Send to

Choose Destination
Clin Pharmacol Ther. 1983 Jun;33(6):826-35.

Treatment of noninsulin-dependent diabetes mellitus with enzyme inducers.


Although treated adequately with antidiabetic drugs, diet, exercise, and education, patients with noninsulin-dependent diabetes mellitus (NIDDM) may develop resistance to treatment. In NIDDM hepatic microsomal enzyme activity is reduced and since postreceptional glucose metabolism is influenced by these enzymes, we treated the subjects with enzyme-inducing drugs. These inducers (phenobarbital and medroxyprogesterone acetate) when added as adjuvant therapy to sulfonyl urea regimen, reduced blood glucose and plasma insulin, and increased microsomal enzyme activity (as indicated by increased antipyrine metabolism). A trial with placebo did not alter serum glucose levels. Body weight fell and serum aminotransferase levels were normalized. These changes were reflected by reduction of liver fat content (determined by light microscopy), by increased surface density of smooth endoplasmic reticulum, and by repairation of the plasma cell membrane of hepatocytes, as seen in electron micrographs. Activation of postreceptional events in hepatocytes may thus be a new approach in the treatment of therapy-resistant type II diabetes.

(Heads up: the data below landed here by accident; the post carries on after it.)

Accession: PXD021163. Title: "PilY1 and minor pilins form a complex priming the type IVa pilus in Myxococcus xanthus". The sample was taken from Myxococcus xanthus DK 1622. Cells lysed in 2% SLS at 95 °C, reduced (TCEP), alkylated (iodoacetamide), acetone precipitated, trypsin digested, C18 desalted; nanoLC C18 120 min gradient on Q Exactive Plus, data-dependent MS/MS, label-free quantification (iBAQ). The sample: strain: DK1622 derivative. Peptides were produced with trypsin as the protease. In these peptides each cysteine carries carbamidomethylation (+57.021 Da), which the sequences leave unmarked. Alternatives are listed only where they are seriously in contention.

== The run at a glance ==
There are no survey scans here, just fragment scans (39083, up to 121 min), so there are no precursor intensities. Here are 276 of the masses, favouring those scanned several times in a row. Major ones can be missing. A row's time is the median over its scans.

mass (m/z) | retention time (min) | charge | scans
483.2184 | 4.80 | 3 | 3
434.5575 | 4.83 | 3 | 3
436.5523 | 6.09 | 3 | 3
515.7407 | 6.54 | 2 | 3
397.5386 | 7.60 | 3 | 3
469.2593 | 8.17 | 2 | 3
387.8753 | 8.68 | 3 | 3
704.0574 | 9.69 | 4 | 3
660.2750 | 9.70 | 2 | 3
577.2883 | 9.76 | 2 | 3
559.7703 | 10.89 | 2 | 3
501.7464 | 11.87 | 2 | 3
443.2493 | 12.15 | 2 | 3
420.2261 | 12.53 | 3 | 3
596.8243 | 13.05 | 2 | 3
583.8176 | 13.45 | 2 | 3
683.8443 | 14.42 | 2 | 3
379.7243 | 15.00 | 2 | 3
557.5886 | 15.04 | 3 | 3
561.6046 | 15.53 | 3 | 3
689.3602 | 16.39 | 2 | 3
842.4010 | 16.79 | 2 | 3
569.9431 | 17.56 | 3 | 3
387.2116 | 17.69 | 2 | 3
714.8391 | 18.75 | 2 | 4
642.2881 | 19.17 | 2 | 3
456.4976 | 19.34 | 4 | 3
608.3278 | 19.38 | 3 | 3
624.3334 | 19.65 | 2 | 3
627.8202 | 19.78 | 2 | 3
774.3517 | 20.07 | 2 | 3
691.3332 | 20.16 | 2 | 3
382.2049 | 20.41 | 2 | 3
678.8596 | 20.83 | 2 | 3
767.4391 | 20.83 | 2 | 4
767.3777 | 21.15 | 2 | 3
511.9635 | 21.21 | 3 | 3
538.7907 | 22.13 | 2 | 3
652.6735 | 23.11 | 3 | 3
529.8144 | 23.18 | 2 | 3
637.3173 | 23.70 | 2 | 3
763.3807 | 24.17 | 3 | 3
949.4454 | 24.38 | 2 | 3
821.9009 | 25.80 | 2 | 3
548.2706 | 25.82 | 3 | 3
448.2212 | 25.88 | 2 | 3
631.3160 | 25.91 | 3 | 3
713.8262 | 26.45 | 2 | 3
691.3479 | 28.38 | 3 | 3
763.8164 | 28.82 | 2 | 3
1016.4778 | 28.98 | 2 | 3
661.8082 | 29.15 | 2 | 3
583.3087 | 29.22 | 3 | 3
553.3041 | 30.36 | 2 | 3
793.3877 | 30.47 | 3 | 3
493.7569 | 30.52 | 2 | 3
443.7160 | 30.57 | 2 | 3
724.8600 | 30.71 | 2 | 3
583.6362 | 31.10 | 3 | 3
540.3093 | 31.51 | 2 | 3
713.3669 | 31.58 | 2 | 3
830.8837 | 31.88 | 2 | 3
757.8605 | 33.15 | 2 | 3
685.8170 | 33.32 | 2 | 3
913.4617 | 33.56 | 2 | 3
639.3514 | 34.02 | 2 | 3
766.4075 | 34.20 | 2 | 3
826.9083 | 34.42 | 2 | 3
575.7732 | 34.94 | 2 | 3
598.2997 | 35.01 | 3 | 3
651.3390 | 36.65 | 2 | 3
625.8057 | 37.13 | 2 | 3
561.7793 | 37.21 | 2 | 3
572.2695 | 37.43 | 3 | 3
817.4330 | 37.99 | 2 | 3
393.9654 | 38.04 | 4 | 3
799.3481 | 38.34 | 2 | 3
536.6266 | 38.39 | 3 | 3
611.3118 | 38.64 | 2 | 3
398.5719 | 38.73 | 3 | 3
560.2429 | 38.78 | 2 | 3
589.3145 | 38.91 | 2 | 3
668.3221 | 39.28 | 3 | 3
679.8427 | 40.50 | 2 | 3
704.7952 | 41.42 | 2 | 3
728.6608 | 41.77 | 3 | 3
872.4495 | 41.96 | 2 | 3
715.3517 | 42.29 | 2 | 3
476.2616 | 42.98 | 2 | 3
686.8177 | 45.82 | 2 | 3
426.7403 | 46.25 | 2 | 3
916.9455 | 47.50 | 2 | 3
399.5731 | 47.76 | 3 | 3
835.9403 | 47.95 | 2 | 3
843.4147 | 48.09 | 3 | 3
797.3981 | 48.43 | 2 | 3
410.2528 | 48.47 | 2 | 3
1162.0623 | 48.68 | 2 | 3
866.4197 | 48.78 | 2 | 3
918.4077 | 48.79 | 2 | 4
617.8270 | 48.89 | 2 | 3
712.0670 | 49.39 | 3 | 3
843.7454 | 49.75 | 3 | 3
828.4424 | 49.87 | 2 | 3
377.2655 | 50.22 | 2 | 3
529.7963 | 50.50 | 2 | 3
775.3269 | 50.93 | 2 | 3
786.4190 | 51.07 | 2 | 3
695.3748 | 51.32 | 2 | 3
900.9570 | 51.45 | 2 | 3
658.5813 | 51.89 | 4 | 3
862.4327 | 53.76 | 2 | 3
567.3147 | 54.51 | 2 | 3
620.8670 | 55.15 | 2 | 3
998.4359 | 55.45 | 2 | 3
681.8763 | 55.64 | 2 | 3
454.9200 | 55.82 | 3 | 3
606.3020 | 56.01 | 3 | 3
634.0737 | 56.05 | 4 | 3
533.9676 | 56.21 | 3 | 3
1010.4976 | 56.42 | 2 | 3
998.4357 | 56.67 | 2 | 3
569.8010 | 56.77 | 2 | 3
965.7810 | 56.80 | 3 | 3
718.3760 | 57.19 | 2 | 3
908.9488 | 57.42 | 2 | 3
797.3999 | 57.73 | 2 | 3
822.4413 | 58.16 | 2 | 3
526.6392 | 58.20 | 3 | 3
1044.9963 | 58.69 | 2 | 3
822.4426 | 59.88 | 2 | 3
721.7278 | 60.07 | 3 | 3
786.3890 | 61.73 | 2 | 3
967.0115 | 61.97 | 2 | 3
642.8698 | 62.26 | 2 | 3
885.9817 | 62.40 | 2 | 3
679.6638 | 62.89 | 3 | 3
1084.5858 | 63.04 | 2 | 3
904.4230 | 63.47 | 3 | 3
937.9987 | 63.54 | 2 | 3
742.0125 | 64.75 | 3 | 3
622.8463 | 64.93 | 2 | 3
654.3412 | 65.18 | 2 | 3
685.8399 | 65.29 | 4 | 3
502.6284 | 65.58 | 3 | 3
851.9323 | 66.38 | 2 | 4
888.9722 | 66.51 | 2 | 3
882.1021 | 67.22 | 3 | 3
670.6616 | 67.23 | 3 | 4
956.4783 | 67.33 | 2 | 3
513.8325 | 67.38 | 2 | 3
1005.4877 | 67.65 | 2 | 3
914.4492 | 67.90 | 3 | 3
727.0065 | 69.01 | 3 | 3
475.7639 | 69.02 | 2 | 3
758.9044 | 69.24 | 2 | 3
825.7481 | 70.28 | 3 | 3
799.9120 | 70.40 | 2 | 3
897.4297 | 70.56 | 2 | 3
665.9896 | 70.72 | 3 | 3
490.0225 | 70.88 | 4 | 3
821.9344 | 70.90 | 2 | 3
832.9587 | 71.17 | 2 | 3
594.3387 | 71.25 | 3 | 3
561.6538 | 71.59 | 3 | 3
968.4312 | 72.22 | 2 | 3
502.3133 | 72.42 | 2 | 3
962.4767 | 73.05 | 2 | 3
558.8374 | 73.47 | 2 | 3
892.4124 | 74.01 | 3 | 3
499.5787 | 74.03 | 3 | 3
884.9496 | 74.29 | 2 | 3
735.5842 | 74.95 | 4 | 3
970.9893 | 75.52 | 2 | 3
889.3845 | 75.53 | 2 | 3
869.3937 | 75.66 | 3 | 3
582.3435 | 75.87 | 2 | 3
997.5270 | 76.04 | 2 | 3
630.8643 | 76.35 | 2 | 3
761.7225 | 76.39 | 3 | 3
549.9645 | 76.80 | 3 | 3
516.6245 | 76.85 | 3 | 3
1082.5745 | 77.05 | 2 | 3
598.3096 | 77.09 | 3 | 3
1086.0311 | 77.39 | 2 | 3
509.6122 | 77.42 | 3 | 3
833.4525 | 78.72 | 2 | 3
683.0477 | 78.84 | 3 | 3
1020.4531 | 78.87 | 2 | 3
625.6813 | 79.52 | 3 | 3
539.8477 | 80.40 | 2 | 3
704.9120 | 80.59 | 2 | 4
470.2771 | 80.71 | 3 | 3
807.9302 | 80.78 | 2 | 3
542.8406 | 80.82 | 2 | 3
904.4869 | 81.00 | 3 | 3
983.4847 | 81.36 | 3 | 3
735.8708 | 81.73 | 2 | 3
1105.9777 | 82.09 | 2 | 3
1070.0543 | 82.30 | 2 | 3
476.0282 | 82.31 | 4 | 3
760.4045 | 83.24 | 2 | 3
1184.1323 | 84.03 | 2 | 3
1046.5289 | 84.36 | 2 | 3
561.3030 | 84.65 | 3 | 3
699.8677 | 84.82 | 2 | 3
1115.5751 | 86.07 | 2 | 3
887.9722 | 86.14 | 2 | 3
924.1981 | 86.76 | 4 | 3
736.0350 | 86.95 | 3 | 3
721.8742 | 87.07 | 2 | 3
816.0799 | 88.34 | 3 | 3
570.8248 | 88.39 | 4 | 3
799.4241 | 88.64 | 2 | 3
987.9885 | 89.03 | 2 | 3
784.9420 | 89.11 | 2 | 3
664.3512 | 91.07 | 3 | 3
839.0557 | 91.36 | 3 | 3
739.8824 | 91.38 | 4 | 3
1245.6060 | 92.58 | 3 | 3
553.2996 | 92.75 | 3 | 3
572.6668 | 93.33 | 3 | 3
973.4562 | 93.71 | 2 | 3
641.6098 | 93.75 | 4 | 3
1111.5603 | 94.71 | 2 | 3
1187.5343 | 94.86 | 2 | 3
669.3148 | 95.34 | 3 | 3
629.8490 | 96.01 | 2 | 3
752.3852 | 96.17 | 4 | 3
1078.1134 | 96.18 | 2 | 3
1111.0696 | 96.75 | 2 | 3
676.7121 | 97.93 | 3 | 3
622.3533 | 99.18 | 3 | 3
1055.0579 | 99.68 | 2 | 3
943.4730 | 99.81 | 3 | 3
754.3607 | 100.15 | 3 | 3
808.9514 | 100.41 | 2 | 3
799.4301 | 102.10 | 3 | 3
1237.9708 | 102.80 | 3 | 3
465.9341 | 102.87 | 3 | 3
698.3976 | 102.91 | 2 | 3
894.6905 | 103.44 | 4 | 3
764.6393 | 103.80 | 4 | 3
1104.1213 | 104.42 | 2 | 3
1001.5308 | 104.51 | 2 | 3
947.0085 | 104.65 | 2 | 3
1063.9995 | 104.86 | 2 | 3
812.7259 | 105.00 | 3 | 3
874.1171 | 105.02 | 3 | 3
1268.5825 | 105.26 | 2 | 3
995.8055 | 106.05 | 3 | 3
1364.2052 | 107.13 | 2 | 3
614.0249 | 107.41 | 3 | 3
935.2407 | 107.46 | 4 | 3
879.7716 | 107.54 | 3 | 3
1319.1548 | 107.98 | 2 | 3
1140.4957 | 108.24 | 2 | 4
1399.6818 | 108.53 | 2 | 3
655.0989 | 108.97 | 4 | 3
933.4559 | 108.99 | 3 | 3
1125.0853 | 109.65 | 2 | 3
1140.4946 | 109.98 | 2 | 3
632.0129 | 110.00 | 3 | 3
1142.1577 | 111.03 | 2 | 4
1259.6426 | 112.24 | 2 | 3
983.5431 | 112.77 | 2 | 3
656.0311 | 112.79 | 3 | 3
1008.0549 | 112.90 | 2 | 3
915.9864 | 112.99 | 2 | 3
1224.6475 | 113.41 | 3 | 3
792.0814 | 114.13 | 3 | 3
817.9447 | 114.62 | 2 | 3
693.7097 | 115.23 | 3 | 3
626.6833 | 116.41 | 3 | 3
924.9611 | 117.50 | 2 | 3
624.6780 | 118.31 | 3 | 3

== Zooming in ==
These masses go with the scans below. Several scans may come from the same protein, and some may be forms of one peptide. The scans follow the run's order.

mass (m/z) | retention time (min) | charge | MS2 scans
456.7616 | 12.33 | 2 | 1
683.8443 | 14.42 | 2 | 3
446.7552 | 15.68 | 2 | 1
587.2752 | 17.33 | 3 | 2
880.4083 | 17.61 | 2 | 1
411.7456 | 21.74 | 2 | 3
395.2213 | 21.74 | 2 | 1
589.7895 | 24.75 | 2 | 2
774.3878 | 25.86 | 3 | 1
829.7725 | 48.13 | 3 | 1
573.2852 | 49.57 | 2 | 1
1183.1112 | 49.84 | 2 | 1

[Indexed for MEDLINE]

Supplemental Content

Full text links

Icon for Wiley
Loading ...
Support Center